A folk singer, a photographer and a landscape historian walk into a factory…

at' top black rocks

Over the past week Future Works has drawn together people working in a number of fields to develop our understanding of the Derwent Valley region, and to consider questions of energy, community and co-production. Volunteers, employers and employees from Cromford Mill, Masson Mills, John Smedley, Strutt’s North Mill and Derby Silk Mill have welcomed us to their sites to think about energy past present and future… hoping to challenge perceptions, and share dilemmas and instances of agency.

Travelling together along towpaths, woodland edges and busy workshop floors, we heard how the relation between landscape and manufacture was transformed by innovations in our ability to make use of water, geology, wind and sun…and the pressure from factory owners to do things more quickly and in ways that required fewer skilled hands. The changes in our use of energy altered working relations and our connections with the landscape. At sites such as Cromford, the early development of sophisticated water management to power the factory required an understanding of the flows and seasonal changes in the river, along with skills to develop complex cogs and driver shaft systems and the ability to negotiate water use rights. These patterns, practices and understandings have been slowly forgotten with the advent of steam and later the connections to the grid… we wondered, will the desire to reinstate hydropower within the region, lead to them being reclaimed and developed in new ways?

When walking along Black Rocks, energetic story 1 team member Bradon Smith found a horseshoe fungus attached to a silver birch. This ‘tinder’ fungus used light fires had been found in the knapsack of the preserved Neolithic man found in the ice in the Alps… Just like the water management at Cromford this fungus requires certain knowledges and skills to afford its possibilities. Moving between these places along the valley it was made clear that all of the choices we make about energy are interdependent with the shifting landscape, our tools and know how, and the skills, desires, ways of working and cares we bring forth as communities. Changes in the way we use energy will also require a shift in all of these things…

I enjoyed seeing how each of us assembled personal reflections from those we met, things we overheard, traces in the landscape, designs, speculations, rumours and daydreams in order to began to get to grips with how we will be working together in the future, both as the Stories of Change team and as communities gathered around factories. As we walked along the river Folk Singer Lucy Ward spoke phrases aloud that struck a chord, upon arrival at the factory Bexie Bush soon made friends, and sitting in the kitchen upon our return to The Malthouse, landscape historian Nicola Whyte built imaginary (dry stone wall) architectures of questions that will challenge and provoke. Each of us involved is working to expand the field of our disciplines, yet coming together to pursue these lines of enquiry is still not easy, due not least to the effort each of us invests in what we do and the diversity of approaches within the team. Rachel Briscoe of Fanshen Theatre offered that a shared point of departure should be the ‘why?’ of a project…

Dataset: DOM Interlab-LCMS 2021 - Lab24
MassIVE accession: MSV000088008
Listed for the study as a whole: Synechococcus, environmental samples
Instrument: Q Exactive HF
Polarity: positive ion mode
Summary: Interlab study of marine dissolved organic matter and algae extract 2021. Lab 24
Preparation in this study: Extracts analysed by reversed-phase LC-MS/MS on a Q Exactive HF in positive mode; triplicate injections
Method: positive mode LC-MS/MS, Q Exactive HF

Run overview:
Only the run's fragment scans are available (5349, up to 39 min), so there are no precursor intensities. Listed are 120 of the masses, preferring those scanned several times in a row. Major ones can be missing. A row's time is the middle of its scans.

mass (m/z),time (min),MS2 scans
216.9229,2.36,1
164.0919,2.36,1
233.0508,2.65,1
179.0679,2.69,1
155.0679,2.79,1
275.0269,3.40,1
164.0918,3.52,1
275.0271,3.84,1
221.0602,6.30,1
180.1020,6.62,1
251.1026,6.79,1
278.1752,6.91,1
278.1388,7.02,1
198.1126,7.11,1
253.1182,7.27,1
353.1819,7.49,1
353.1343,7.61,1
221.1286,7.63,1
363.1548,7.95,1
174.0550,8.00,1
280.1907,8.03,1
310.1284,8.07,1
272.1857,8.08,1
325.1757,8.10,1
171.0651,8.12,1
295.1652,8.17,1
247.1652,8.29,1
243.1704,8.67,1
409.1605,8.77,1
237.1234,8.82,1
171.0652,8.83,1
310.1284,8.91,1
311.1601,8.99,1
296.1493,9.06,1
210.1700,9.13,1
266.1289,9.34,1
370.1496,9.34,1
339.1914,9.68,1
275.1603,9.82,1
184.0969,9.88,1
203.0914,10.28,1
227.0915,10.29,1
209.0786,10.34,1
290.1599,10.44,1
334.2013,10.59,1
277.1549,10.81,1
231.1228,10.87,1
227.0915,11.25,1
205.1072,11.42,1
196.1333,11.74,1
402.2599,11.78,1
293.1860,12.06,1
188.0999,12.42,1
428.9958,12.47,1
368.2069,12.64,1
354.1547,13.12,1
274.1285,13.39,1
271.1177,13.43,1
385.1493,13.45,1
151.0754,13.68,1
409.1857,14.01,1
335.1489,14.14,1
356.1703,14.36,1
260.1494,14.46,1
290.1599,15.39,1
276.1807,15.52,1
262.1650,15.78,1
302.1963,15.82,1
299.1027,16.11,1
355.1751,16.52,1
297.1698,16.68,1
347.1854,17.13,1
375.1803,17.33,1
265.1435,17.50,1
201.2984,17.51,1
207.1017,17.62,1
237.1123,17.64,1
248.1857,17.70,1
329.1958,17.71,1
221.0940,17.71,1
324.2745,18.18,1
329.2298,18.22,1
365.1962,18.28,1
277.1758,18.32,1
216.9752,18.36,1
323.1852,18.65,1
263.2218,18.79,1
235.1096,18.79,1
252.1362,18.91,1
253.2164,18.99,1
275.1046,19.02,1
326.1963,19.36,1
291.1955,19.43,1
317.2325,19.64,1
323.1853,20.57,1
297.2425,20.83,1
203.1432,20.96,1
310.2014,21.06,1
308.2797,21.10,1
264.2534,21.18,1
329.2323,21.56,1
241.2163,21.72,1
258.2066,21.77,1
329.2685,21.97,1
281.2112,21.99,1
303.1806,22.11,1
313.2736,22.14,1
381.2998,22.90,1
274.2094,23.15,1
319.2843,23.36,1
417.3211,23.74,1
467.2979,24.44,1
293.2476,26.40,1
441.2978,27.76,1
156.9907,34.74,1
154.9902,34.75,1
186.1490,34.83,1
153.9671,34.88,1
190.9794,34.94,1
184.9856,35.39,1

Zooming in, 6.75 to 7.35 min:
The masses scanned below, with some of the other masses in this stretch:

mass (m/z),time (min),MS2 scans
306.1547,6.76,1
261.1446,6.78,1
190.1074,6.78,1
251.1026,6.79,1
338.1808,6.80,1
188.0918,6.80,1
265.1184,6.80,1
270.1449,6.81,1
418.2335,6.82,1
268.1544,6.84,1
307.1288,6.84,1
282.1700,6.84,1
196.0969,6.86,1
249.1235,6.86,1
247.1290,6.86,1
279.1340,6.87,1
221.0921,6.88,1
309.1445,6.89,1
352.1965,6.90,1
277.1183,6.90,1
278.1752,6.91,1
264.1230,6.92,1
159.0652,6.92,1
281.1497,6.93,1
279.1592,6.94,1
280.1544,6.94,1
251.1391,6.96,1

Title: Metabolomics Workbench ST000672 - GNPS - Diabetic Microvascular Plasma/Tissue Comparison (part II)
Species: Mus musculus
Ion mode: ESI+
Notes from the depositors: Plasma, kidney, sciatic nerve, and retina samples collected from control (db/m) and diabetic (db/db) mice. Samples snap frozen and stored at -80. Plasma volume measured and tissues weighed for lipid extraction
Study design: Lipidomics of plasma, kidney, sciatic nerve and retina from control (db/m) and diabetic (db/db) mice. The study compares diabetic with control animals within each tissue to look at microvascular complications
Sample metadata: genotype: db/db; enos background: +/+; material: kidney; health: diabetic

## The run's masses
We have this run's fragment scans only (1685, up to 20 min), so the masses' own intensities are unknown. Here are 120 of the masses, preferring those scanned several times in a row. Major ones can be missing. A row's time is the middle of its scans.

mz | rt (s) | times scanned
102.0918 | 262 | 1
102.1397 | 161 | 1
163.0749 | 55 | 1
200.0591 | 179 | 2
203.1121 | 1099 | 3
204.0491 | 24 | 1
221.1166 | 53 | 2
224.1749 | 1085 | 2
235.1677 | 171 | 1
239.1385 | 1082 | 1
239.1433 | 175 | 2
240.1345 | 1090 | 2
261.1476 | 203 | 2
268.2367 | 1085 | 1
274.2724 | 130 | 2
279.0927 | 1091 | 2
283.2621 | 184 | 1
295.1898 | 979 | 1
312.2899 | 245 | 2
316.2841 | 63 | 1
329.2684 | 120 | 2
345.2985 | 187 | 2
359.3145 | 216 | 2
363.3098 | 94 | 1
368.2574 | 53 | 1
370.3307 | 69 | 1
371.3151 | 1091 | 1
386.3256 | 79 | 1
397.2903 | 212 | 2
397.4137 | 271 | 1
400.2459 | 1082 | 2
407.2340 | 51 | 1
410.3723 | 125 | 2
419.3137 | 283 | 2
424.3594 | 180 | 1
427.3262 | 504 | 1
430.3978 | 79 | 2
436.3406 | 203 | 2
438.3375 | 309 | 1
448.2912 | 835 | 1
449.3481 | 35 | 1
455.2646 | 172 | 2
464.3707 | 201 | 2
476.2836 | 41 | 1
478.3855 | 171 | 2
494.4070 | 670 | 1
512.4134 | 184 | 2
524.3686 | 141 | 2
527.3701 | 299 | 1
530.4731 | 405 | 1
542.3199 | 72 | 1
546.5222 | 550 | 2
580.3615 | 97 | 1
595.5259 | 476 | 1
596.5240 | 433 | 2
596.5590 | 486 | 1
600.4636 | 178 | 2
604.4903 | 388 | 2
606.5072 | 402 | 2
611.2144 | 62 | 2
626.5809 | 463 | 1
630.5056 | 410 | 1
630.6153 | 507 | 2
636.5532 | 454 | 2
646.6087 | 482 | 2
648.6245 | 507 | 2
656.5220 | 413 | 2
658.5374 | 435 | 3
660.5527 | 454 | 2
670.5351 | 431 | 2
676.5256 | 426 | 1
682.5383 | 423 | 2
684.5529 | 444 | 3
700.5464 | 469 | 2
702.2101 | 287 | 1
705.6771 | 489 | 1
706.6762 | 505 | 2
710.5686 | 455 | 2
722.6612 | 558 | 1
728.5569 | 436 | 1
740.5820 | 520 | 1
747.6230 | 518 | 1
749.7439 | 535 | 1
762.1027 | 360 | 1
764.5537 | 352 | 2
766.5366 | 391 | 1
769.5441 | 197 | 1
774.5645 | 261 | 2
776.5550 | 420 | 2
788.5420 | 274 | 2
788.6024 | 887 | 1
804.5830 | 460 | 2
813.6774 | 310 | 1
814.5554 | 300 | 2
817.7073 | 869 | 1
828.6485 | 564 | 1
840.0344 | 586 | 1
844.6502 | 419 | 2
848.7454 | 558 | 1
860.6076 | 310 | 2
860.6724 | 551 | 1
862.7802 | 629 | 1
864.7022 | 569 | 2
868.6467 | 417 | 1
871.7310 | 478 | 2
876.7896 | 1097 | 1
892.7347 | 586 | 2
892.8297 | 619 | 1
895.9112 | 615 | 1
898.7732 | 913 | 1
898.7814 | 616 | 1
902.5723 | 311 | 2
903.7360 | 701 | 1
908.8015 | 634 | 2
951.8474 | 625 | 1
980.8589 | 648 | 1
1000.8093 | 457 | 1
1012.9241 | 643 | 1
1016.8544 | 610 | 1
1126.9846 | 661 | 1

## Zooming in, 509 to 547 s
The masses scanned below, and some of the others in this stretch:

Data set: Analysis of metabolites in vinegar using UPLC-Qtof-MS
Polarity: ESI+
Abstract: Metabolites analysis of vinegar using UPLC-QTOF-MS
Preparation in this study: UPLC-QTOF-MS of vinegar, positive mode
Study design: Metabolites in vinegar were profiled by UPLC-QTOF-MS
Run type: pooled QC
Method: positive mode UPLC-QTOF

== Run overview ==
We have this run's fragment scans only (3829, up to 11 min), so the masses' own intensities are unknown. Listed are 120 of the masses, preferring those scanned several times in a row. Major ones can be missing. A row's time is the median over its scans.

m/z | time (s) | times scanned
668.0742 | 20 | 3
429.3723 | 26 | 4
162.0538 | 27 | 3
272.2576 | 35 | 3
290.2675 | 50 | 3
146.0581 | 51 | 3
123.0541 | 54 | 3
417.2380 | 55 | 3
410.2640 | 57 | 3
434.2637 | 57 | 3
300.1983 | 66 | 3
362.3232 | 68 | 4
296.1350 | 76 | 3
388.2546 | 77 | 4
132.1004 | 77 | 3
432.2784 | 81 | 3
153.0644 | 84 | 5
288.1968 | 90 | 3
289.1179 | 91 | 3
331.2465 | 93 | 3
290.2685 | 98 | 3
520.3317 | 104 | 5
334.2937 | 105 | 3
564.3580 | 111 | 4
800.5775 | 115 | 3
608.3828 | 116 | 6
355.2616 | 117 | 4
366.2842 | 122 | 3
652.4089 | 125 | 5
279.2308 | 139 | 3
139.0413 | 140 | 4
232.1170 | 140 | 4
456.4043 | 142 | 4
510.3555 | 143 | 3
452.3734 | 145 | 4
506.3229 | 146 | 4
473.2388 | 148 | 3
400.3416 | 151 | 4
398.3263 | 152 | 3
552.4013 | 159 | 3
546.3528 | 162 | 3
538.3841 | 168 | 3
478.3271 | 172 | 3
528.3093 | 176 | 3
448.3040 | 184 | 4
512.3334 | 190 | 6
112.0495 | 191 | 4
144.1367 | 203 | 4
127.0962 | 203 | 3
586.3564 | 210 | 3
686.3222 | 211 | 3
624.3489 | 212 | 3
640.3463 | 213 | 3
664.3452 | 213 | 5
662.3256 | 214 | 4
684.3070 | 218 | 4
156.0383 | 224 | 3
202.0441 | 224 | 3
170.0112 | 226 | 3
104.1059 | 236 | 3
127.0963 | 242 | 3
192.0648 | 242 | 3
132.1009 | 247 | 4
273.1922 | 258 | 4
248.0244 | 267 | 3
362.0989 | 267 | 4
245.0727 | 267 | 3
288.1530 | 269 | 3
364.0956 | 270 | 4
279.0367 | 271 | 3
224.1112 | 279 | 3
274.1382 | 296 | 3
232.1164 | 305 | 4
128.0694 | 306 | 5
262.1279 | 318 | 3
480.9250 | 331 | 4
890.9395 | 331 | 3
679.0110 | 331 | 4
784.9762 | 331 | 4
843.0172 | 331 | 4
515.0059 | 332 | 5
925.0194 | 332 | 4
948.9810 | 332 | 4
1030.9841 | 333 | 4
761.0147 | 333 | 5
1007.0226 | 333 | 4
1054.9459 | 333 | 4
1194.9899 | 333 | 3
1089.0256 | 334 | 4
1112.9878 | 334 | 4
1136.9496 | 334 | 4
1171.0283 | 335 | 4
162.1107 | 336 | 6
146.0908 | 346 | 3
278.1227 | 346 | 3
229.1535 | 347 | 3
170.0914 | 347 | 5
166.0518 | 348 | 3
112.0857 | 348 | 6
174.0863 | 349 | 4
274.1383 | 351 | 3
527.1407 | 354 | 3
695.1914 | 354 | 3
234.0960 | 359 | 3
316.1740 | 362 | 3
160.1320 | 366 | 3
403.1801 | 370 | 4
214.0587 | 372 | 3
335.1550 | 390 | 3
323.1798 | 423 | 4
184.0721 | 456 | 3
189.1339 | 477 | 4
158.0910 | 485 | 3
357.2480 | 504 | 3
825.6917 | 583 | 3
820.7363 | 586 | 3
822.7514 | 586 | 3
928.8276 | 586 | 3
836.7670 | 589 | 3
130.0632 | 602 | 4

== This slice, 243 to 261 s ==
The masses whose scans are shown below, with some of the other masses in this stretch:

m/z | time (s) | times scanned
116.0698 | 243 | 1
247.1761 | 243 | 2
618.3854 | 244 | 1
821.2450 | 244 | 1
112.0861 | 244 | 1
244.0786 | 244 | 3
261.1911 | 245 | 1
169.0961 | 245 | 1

Renata and I left the cottage where we were staying early each morning to interview people at each of the factory sites. In the gaps between each of these conversations new ideas sprung forth and connections could be made. What does it mean to assemble many different kinds of research, each with different methodologies, ethical imperatives, and ways of knowing? Can they meet to achieve shared goals? Our partners, (be they volunteers at Strutt’s Mill or the project managers at the site of the world’s first factory Derby Silk Mill) considered learning as central to any transformative process…For me, thinking about how we learn (from one another and the places that we share) is a lingering thought from what has been a fascinating week. I want to thank everyone who took part and were so generous with their time and energy; it feels like lots of new possibilities have begun to open up…

Advertisements

One response to “A folk singer, a photographer and a landscape historian walk into a factory…

Leave a Reply

Fill in your details below or click an icon to log in:

WordPress.com Logo

You are commenting using your WordPress.com account. Log Out / Change )

Twitter picture

You are commenting using your Twitter account. Log Out / Change )

Facebook photo

You are commenting using your Facebook account. Log Out / Change )

Google+ photo

You are commenting using your Google+ account. Log Out / Change )

Connecting to %s